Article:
I’m seeing this warning at compile time and while I know what the issue is, the warning message doesn’t give me much to go on.
My situation (vastly simplified) is that I’ve got a module that implements various versions of a function. Let’s call that function parse_line/3. I also have some other versions of that function in a module (to be shared across different modules). Here’s the main module:
defmodule UseThisModule do defmacro __using__(_opts) do quote do def parse_line("a", b, c), do: ... def parse_line(a, "b", c), do: ... end end end
And here is the module that uses it:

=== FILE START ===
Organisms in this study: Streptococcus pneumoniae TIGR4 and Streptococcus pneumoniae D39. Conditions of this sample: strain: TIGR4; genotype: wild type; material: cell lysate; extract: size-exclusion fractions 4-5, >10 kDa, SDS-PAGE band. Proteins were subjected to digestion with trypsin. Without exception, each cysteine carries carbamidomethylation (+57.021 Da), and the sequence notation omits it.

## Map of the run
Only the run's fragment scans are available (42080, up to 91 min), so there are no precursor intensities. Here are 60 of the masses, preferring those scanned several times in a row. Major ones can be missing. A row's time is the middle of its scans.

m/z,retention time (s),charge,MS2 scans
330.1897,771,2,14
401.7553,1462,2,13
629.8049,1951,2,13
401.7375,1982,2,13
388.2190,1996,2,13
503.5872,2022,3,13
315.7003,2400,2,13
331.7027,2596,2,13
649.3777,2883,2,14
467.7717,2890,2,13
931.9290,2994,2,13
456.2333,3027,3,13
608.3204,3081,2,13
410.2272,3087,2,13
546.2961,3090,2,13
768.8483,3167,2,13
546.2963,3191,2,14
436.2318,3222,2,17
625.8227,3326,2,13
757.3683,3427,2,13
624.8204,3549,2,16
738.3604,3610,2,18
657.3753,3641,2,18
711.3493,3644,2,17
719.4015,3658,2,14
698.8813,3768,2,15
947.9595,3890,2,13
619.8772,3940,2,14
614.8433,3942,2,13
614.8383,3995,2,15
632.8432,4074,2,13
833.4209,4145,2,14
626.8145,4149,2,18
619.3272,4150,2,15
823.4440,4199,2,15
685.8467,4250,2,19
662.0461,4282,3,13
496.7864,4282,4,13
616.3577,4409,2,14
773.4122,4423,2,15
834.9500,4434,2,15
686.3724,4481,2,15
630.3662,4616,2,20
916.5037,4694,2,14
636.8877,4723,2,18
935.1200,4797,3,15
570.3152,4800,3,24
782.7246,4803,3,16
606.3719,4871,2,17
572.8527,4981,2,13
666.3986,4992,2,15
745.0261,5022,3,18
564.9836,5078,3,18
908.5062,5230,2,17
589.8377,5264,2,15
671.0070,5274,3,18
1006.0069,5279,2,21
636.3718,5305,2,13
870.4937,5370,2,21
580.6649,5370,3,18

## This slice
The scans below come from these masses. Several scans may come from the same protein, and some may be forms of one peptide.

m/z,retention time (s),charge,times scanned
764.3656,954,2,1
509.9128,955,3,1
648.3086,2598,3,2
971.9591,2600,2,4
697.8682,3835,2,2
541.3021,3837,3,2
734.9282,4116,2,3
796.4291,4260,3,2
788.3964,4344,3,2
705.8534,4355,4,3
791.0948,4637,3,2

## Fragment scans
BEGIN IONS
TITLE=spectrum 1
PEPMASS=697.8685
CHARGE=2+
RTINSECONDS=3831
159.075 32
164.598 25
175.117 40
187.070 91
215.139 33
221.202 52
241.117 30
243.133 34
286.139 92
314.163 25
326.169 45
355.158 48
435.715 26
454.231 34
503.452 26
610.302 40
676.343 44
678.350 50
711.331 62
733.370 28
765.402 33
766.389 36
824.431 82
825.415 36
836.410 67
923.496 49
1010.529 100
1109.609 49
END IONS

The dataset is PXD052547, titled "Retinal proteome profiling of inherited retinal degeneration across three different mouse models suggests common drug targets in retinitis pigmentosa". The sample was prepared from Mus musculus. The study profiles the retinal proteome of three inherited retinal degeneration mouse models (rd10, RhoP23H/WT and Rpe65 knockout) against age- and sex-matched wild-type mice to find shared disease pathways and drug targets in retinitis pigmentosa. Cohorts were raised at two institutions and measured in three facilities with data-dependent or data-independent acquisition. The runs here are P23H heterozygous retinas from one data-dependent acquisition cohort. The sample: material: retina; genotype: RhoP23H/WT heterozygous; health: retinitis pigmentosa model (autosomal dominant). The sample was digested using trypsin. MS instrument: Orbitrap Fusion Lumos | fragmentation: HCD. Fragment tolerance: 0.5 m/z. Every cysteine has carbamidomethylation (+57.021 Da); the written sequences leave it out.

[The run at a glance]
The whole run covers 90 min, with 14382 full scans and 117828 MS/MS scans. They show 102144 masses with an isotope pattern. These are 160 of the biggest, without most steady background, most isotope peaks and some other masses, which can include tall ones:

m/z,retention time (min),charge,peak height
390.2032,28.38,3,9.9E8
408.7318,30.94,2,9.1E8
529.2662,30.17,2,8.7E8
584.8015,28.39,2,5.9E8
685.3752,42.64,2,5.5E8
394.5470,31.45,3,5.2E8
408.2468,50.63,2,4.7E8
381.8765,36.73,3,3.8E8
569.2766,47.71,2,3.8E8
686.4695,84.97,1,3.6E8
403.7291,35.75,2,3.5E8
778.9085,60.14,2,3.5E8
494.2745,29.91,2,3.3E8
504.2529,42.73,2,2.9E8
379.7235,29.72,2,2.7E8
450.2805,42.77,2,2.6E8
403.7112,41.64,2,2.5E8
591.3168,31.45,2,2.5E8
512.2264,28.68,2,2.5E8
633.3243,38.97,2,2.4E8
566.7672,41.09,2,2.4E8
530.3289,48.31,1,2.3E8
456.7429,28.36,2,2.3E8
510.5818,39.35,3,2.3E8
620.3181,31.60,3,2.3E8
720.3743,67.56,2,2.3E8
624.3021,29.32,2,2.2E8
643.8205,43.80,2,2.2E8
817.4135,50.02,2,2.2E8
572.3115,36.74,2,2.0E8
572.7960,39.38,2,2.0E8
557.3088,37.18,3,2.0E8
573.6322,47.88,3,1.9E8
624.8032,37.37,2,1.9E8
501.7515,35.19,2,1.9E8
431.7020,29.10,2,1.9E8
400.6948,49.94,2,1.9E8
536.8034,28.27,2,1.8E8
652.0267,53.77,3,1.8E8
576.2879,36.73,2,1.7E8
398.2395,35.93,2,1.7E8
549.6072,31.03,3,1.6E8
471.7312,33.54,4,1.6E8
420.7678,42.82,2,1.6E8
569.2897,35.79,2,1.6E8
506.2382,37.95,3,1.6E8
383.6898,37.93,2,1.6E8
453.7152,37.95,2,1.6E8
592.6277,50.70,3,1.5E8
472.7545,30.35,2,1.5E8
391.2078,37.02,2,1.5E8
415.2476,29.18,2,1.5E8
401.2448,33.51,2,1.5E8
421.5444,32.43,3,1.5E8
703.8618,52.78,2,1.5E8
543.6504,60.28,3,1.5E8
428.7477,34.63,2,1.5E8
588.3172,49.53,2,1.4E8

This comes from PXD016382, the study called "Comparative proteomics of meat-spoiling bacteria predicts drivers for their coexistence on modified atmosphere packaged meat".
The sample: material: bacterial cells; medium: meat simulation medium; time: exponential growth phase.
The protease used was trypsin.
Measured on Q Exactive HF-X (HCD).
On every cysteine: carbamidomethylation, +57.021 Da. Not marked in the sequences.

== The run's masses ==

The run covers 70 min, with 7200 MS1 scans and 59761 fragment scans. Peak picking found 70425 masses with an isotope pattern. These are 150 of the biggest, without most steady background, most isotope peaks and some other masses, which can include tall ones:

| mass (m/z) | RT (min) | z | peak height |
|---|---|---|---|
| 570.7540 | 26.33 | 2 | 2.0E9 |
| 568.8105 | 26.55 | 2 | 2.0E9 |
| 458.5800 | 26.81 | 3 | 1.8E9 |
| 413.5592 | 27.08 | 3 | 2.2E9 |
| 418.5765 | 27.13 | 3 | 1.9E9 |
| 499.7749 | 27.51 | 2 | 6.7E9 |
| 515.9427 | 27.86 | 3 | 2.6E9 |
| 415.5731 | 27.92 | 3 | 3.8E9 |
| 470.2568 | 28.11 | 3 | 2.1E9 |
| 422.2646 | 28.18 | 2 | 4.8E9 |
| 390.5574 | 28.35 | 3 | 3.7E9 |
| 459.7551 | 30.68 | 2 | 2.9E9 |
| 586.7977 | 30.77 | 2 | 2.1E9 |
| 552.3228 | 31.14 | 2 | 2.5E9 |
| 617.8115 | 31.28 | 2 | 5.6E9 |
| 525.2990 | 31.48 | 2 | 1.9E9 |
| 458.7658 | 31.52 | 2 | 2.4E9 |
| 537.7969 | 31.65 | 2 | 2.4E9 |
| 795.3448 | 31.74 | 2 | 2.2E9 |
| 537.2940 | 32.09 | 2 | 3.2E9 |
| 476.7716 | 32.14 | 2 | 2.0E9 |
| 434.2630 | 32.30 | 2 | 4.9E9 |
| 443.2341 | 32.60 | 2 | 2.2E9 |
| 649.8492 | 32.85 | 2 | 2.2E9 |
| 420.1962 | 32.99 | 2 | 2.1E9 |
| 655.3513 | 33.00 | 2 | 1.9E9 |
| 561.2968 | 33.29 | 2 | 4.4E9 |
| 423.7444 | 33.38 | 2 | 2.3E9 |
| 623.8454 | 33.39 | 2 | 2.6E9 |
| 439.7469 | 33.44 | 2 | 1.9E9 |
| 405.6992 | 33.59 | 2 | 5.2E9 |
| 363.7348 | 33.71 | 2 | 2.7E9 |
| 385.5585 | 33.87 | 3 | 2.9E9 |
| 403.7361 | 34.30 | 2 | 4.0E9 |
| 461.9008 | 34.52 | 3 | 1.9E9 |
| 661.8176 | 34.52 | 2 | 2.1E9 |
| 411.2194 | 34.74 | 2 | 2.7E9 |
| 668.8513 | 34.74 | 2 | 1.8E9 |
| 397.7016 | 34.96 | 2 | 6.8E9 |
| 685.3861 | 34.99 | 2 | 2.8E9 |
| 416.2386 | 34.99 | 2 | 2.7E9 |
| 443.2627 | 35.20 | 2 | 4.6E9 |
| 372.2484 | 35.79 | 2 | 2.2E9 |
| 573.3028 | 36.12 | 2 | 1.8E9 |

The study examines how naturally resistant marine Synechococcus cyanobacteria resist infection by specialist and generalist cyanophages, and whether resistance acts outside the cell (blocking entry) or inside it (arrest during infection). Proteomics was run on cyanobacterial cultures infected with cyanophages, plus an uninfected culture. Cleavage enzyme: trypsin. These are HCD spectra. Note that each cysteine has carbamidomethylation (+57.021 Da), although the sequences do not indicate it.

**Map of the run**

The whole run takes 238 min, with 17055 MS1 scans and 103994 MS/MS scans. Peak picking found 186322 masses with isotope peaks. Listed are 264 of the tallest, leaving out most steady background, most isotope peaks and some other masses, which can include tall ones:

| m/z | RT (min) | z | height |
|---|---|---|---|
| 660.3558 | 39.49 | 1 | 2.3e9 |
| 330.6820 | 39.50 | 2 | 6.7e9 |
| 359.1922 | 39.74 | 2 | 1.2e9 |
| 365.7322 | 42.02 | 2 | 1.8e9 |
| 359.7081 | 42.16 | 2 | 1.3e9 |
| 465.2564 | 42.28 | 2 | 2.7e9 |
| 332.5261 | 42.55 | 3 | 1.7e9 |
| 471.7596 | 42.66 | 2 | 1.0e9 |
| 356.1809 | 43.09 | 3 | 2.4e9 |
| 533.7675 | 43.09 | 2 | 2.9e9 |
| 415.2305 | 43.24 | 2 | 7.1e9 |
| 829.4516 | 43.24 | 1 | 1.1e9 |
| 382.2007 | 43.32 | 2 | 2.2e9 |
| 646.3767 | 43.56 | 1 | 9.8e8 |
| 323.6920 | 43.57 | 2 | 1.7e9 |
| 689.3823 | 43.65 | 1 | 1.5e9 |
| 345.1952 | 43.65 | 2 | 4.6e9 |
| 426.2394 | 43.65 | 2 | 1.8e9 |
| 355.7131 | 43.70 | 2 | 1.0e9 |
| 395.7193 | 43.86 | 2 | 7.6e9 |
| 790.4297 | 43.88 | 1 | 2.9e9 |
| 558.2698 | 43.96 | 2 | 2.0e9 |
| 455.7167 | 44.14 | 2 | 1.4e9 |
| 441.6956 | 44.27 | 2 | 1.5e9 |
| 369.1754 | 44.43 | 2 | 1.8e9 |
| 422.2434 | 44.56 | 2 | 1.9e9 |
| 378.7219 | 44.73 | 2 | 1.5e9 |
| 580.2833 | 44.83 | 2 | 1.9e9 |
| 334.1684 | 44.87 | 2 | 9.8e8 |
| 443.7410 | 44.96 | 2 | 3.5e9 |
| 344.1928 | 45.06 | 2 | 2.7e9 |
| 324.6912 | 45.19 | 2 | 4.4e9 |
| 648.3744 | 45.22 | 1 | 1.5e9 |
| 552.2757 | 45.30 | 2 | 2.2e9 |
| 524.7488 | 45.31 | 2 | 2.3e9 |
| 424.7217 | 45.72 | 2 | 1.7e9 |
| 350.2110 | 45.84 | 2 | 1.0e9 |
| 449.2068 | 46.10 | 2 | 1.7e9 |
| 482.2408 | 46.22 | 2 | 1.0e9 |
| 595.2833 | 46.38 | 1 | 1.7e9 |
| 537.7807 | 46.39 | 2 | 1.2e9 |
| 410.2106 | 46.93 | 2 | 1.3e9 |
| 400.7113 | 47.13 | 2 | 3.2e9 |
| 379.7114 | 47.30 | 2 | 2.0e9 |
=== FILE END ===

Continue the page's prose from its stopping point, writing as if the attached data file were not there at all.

defmodule NeedsThatModule do use UseThisModule def parse_lin("a", 234, _), do: ... end
It’s pretty easy to see that the parse_line in NeedsThatModule is going to never be found because of the first one in UseThisModule. I understand that and I know how to deal with it. My problem is that in UseThisModule there are 10+ versions of
parse_line/3 and in NeatModule there are 15+. The warning says, as expected:
“warning: this clause cannot match because a previous clause at line 4 always matches
In my example, line 2 is where the “use” expression is found. Conceptually, I know what is going on, but given the sheer number of versions of the
parse_line/3 function, it’s extremely painful to identify WHICH of the versions in UseThisModule is the one to check on.
I guess I’m looking for strategies to simplify this situation, or even better, a way to get more details in the warning.
At any rate, if this is unclear, let me know and I’ll try again